Each visit to a Restaurant Row restaurant was identified as a Skip, a Quit, or an Earn dependent on whether or not rats entered the WZ (Skip) and subsequently if they remined in the WZ throughout the full delay (Quit/Earn). For each visit, decision reaction time was taken as the elapsed time between entering and exiting the OZ either into the WZ in the case of accepting the offer or moving to the next restaurant for Skips. Quit time was the time spent in the WZ prior to a quit decision being made and rats exiting the WZ. Note that, by definition, for a given restaurant visit the quit time must be less than the accepted delay. Linger time was defined as the time spent in the RZ after delivery of the reward up to the point at which rats exited the zone. Offer decision thresholds were calculated for each restaurant (flavor) independently by the least-squares fit of a Heaviside function of receiving food at each visit as a function of offer delay. Note that both Quit and Skip instances were treated identically (no food earned). To calculate the consistency of thresholds across days, we correlated the four-element vector of restaurant thresholds between each pair of recording sessions, either both taken from the same rat (day-to-day consistency) or from different rats (null distribution). Threshold consistency was also computed as the variance for a given restaurant threshold across sessions as compared to the variance across restaurant thresholds for a given session. Reward rank was determined in each session by sorting restaurants by decision threshold with the largest threshold (the reward the rat was willing to wait longest for) ranked 1st. Ties between restaurant thresholds were broken by the total number of earned rewards with the greater number of earns identified as the more preferred restaurant. For some behavioral analyses, we computed the ‘subjective value’ of each offer delay as its signed distance from threshold. Note that thresholds were a function of both rat and restaurant. Good offers were those with a positive value and bad offers had a negative value. Progressive distance from zero reflected the magnitude of this offer quality.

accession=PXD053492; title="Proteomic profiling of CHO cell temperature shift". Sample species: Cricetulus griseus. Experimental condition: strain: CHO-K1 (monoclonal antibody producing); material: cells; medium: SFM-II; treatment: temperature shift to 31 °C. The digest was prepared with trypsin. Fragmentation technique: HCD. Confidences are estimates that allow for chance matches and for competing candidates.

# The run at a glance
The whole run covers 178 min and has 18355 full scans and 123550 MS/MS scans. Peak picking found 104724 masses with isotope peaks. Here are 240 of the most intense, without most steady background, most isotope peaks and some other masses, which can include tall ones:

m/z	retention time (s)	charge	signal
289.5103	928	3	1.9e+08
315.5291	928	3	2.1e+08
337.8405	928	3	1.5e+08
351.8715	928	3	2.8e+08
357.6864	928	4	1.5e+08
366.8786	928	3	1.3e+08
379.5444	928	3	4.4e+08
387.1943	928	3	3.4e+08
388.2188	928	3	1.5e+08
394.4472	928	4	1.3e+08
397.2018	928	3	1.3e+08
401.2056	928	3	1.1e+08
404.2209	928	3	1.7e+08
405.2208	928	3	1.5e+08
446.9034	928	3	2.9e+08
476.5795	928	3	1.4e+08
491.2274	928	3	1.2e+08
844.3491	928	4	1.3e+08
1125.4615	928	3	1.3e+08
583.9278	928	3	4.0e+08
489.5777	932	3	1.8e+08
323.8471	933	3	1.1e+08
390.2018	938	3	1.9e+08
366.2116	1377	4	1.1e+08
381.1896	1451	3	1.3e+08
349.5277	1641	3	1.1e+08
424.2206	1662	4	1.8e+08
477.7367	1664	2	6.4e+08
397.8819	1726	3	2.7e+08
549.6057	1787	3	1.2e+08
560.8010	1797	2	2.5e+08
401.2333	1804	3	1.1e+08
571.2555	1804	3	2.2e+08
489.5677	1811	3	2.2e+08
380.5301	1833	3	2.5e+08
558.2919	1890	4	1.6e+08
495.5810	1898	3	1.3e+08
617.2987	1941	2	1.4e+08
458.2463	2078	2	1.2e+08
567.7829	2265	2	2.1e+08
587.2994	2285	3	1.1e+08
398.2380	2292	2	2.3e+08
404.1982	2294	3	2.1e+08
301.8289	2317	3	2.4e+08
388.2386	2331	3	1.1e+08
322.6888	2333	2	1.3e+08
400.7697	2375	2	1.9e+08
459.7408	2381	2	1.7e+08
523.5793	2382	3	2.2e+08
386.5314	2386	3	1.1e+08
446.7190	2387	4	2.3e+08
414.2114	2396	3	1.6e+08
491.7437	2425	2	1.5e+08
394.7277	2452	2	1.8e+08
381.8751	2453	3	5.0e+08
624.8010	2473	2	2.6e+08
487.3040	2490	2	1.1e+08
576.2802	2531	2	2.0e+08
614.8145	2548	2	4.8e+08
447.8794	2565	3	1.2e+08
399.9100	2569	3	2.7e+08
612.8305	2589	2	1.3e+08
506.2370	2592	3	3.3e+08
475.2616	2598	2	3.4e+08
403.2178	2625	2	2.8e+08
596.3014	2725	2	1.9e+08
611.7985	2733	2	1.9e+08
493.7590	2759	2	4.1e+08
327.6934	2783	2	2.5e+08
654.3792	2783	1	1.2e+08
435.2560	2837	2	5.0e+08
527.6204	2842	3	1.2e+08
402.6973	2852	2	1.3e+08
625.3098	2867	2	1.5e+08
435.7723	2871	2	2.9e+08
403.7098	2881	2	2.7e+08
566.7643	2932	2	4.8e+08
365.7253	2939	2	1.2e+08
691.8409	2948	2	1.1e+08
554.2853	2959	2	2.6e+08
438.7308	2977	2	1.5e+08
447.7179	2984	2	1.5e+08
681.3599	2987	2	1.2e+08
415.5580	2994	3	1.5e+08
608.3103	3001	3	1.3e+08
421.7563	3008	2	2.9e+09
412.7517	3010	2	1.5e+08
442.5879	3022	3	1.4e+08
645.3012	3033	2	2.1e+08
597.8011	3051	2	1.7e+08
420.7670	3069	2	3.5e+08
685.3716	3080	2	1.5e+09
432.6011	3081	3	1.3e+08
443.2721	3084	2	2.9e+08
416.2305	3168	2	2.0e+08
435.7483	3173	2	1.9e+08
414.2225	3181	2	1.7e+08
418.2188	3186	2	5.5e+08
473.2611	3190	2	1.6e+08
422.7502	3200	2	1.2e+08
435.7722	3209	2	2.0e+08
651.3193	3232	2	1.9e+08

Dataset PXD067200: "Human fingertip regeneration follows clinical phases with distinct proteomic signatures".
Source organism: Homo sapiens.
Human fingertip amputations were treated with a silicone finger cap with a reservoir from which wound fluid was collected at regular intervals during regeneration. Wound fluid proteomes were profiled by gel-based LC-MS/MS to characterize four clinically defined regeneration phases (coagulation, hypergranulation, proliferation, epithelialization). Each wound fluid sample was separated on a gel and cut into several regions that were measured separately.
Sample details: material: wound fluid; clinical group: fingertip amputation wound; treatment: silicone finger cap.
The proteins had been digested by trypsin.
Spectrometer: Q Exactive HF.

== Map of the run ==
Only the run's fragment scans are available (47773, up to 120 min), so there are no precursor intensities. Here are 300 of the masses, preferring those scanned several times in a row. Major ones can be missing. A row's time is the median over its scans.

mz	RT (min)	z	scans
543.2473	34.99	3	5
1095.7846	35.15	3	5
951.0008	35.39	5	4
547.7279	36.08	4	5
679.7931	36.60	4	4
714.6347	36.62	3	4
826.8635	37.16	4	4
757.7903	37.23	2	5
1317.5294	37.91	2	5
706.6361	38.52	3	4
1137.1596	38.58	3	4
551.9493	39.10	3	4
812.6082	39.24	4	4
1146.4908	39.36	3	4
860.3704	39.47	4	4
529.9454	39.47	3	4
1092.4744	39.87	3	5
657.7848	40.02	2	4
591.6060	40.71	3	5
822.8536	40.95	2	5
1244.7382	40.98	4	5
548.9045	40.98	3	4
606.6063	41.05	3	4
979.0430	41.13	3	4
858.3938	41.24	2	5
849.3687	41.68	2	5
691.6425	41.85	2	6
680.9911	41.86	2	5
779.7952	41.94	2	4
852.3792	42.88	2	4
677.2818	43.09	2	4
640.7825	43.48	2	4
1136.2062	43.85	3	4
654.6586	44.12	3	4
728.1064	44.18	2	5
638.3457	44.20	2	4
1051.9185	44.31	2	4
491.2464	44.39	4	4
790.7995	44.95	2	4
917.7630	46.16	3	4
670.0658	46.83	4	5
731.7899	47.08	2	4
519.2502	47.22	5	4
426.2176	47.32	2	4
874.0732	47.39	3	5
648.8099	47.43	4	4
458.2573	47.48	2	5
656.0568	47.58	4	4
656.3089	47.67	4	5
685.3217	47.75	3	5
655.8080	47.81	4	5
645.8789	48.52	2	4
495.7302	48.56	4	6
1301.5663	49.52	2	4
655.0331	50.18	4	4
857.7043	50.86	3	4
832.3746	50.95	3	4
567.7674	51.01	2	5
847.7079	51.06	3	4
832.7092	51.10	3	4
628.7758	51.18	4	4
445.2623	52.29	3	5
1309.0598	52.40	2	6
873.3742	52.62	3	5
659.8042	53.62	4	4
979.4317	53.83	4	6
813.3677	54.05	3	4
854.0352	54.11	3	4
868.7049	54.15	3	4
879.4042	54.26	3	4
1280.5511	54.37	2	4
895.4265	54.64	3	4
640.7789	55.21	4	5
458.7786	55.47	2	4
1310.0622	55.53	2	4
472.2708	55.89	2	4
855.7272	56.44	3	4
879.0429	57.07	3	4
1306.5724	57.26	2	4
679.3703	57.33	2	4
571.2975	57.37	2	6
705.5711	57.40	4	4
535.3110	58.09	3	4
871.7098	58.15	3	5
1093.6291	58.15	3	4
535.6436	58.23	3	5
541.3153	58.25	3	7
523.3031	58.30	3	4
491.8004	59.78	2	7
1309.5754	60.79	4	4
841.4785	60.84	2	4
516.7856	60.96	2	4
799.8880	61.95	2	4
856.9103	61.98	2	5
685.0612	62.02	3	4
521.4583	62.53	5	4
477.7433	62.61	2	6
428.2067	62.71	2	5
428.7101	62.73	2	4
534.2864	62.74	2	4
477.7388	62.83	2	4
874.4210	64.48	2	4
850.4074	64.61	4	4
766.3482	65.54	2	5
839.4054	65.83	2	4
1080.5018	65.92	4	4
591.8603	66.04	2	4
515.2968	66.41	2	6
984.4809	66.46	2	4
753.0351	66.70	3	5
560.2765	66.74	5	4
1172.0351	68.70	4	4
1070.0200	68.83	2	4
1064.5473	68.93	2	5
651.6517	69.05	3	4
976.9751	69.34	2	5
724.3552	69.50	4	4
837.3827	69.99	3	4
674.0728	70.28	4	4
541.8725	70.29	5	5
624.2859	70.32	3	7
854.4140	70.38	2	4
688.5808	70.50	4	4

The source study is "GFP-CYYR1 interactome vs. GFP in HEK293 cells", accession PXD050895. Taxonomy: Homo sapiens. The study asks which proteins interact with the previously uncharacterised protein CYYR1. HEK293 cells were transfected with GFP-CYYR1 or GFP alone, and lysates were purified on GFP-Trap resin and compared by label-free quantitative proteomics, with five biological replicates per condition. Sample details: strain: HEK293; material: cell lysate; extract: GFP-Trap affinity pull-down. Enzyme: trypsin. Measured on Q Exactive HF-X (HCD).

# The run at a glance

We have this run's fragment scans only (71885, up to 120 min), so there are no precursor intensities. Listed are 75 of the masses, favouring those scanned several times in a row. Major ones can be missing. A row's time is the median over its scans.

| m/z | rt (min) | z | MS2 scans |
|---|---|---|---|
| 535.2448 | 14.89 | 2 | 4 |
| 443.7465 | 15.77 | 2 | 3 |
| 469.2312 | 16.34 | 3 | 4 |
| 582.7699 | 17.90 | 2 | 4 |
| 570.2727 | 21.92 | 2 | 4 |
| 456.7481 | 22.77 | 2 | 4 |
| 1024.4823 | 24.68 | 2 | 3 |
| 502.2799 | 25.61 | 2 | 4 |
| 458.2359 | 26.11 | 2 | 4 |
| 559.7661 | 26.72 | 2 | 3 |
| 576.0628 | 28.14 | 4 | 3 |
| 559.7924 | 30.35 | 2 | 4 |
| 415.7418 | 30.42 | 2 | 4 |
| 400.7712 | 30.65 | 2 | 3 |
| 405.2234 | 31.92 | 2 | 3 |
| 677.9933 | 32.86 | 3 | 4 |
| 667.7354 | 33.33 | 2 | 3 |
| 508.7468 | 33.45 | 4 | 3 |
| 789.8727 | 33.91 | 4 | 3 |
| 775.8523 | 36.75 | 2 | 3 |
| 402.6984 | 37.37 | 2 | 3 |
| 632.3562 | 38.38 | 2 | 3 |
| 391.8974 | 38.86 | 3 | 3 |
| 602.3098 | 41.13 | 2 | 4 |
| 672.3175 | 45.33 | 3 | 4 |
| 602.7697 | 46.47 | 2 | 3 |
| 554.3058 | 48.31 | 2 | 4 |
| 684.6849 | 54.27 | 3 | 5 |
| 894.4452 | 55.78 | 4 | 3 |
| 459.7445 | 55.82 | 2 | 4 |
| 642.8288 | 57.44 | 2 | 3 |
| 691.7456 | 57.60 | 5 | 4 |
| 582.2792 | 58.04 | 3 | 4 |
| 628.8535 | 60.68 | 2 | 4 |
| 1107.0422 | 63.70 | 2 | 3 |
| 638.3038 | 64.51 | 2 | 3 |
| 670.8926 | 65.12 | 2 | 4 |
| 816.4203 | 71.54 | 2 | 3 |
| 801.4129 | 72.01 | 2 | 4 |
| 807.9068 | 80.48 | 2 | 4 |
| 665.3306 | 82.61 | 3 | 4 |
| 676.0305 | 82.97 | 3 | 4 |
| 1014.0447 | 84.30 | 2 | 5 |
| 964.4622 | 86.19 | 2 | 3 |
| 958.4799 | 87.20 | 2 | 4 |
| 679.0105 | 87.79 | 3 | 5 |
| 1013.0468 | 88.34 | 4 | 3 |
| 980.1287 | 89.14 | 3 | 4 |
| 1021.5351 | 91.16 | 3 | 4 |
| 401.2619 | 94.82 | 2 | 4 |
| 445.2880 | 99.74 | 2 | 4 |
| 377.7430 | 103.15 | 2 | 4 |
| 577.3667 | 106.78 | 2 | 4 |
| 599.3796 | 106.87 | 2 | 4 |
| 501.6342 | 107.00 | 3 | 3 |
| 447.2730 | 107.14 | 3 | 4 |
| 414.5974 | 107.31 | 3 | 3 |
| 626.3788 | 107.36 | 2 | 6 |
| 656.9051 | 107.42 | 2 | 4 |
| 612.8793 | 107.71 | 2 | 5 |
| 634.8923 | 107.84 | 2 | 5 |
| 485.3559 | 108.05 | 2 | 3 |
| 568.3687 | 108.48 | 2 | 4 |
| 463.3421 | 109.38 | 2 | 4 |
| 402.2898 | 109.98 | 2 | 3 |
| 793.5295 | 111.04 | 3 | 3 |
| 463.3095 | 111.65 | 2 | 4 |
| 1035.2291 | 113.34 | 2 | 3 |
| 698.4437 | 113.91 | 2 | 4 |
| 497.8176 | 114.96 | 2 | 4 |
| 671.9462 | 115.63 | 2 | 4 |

Unit localization in standardized 3D space